“I am tired,” Susan Kay writes in an excerpt from her 2008 journal, “tired of my religion, of church, of all my personal and interpersonal dysfunctions. I want to have a wider swath of life…The stale odor of my confinement is killing me.” Such brutally honest introspection that penetrates the high walls of ego is rare and refreshing. Intense, almost desperate motivation propels Susan to open herself up to whatever may come, and what comes makes for compelling reading. The themes she explores are universal and will inspire in nearly every reader moments of powerful self-analysis.
With the help of nature CDs and visits by Jesus and Albert Einstein, Susan sets out to free herself from the Christian dogma that has defined her life. Ocean waves take her to a log on the beach, where she finds herself shedding an oozing ball of guilt and a huge, heavy coat of shame. Without these lifelong companions, she is surprisingly happy to find herself, “naked, small, and weak.”
A truck shows up on her beach filled with wonderful symbolism; a megaphone to remind her that no one ever really listens, a mirror with no image, a vanity where she makes herself up, costumes she has worn. As objects are discarded in the surf, decades of self-destructive weight are lifted.
She unashamedly stands naked in front of a younger version of herself who has shown up for a walk on the beach, and cries over what she describes as her “first real act of self-love.” A big wave compels her to move deeper into self-exploration which sends her into a real-world bout of resistance. No longer can she physically or emotionally tolerate the games she once played so well as a church leader. They send her to bed for days with debilitating symptoms, freeing her from the role she is in the final throes of rejecting for good.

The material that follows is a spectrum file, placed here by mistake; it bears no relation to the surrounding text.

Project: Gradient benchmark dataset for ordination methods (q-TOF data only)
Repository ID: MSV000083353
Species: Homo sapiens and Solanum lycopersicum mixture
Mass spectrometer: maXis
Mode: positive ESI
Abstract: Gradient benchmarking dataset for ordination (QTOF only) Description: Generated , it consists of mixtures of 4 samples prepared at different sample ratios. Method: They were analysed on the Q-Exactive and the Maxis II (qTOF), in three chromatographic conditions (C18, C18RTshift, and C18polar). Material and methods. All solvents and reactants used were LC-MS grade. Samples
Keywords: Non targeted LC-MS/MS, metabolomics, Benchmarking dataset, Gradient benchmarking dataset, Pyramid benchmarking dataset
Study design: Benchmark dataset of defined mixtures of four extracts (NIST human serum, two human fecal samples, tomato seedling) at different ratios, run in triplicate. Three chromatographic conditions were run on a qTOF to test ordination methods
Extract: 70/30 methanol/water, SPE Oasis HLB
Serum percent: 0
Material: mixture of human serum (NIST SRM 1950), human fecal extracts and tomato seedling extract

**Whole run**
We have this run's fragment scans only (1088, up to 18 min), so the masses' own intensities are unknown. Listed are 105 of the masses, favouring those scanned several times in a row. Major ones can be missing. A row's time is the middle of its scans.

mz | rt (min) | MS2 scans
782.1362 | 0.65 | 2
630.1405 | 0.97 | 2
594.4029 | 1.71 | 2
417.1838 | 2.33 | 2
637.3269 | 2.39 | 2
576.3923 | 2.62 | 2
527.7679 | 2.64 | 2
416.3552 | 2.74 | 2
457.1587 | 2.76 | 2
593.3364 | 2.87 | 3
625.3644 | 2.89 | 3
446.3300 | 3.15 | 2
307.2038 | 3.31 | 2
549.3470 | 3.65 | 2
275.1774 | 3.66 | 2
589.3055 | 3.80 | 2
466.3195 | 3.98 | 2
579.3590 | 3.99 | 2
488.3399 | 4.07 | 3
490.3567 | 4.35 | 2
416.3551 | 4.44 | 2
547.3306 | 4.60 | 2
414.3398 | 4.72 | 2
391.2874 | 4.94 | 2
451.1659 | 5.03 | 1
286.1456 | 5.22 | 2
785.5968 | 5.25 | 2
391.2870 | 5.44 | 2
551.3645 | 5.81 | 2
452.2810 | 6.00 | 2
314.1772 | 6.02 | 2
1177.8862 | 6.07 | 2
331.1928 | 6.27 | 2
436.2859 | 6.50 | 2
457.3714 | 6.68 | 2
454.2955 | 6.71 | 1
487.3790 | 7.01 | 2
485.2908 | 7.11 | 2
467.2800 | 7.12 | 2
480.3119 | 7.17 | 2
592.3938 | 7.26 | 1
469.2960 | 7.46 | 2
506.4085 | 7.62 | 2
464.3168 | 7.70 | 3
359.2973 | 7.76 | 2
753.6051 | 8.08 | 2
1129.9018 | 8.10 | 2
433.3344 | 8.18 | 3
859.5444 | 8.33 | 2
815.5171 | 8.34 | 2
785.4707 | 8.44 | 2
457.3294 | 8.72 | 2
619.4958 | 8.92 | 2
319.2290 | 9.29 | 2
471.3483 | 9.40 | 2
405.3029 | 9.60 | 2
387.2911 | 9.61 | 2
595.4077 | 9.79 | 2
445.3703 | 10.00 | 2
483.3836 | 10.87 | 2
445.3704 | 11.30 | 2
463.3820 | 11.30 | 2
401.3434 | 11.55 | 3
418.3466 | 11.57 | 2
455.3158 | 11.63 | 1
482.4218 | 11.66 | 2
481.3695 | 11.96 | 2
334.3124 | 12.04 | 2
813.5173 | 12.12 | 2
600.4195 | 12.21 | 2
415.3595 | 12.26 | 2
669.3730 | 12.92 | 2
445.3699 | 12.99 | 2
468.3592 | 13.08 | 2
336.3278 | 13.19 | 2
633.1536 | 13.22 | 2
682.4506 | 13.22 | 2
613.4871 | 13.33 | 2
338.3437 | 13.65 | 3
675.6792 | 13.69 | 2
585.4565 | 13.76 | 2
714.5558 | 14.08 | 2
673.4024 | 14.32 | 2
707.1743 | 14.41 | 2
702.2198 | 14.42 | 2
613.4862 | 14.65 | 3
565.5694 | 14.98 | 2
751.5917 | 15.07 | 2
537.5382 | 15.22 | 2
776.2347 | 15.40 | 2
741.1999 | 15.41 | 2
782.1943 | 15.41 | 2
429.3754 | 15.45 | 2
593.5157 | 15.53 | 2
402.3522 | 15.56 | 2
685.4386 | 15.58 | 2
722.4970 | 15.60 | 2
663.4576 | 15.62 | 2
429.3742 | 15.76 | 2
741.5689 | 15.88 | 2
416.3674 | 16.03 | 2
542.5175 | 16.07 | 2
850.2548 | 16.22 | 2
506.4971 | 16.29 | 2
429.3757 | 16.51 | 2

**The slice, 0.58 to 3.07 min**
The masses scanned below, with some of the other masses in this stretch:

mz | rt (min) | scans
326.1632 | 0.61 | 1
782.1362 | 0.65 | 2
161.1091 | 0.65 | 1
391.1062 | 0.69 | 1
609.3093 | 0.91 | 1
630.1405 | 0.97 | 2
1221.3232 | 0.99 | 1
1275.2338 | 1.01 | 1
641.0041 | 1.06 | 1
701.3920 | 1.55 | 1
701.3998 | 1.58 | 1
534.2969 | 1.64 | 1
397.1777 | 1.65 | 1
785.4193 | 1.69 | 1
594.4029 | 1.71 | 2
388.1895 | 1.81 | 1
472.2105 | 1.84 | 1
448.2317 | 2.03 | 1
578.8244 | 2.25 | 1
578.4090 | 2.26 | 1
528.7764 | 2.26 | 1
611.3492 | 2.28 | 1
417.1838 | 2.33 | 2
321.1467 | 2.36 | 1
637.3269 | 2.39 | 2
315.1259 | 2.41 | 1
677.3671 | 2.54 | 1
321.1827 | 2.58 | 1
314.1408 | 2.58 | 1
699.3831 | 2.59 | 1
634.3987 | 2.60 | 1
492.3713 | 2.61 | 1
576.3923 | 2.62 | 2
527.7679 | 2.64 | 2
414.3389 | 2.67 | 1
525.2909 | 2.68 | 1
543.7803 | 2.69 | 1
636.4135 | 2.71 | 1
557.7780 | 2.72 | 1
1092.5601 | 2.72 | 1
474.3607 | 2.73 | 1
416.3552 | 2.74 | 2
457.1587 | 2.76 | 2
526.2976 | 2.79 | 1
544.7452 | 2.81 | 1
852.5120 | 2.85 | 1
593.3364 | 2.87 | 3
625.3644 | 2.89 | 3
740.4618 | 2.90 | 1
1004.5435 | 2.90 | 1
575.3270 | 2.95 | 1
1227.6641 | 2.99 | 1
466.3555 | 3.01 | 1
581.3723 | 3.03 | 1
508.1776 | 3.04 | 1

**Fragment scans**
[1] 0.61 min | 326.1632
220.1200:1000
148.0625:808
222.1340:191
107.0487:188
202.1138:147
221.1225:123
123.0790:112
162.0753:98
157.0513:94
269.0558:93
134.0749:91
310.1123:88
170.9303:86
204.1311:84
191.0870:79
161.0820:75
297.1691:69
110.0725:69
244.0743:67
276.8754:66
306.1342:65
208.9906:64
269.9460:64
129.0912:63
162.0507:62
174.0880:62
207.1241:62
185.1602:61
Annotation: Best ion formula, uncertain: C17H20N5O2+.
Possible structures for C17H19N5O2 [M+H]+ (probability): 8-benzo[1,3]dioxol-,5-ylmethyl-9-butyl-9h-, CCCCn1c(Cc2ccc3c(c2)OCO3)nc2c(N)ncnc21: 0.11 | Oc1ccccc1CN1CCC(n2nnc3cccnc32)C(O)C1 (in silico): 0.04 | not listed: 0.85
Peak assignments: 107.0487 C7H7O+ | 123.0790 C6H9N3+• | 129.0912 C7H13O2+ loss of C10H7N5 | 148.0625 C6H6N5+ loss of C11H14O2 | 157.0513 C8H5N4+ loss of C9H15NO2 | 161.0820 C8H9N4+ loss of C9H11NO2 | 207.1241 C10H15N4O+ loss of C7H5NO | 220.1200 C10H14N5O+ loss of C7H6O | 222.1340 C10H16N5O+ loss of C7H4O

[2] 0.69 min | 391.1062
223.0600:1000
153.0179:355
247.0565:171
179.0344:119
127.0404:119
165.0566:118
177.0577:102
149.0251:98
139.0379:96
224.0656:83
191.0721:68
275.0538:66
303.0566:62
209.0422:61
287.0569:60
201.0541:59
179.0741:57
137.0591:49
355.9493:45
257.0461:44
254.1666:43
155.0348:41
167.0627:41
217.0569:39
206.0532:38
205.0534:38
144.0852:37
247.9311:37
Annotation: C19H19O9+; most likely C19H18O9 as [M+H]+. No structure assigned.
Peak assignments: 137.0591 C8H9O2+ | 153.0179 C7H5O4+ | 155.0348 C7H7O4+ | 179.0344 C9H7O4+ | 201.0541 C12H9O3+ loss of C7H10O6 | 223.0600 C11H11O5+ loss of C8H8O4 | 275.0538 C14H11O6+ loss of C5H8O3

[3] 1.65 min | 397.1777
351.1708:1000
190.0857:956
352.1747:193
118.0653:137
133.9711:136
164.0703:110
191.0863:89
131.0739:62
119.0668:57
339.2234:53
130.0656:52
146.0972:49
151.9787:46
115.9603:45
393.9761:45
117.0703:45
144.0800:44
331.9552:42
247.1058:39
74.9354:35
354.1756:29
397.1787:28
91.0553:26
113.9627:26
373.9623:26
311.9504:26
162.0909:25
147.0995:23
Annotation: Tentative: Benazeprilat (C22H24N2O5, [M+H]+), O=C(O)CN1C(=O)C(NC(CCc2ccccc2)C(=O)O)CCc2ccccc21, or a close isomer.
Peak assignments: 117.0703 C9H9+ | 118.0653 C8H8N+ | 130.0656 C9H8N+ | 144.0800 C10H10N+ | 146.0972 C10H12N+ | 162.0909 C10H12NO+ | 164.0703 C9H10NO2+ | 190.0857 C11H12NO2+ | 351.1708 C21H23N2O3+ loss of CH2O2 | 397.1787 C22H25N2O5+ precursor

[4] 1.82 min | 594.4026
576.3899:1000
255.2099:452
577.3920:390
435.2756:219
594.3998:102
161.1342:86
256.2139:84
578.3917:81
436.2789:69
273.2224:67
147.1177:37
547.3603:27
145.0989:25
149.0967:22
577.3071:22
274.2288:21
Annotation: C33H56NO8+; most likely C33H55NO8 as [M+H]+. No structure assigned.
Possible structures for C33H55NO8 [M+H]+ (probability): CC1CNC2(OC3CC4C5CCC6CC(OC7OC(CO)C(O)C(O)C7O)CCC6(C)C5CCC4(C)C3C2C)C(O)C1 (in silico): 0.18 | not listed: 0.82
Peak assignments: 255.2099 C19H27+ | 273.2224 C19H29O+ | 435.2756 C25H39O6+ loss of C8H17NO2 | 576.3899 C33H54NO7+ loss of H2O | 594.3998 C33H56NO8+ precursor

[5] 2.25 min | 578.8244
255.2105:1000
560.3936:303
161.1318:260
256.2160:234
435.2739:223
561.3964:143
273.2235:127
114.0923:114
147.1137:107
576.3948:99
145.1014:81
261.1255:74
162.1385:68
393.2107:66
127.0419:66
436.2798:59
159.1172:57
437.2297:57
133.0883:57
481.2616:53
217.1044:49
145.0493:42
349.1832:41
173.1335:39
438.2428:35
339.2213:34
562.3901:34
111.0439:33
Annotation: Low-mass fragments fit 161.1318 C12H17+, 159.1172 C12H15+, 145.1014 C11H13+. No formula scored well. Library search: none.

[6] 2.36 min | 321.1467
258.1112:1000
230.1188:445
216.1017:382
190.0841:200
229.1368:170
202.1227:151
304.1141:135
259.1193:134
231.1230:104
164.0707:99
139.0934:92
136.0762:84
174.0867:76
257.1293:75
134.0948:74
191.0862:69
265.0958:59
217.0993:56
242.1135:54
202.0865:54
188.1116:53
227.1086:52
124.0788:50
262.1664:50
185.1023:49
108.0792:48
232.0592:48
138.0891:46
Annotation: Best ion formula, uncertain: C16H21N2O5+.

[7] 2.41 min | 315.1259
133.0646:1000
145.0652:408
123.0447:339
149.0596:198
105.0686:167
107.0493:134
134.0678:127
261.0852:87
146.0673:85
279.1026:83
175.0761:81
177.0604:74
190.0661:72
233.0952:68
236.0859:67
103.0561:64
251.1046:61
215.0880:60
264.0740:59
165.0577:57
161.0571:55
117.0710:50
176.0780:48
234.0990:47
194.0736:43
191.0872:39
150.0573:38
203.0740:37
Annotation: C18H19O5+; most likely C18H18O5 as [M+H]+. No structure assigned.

While watching television one evening after days in bed rather than in headphones on the beach, her cat reprimands her for wasting time with so much serious work to be done. A little later, Einstein tells her forcefully, “You must learn to focus!” With her meditations producing such transformative fruit, she heeds their advice and moves forward.
She sees through years of worrying that God might not want her to do this or that, and begins to take the liberating responsibility for her decisions. She realizes that most people are complacently asleep, and knows beyond a doubt that it is her job to awaken. She begins to understand and shed her destructive patterns; her saboteur, lonely child, and abusive accuser.
This book could be two or three times as long—she has that much more to say. The references to her husband, sister, parents, and people in the church leave one hungry for more information about these people. There are also a few weak transitions and confusing moments, but the flaws are easily overlooked in this excellent little book.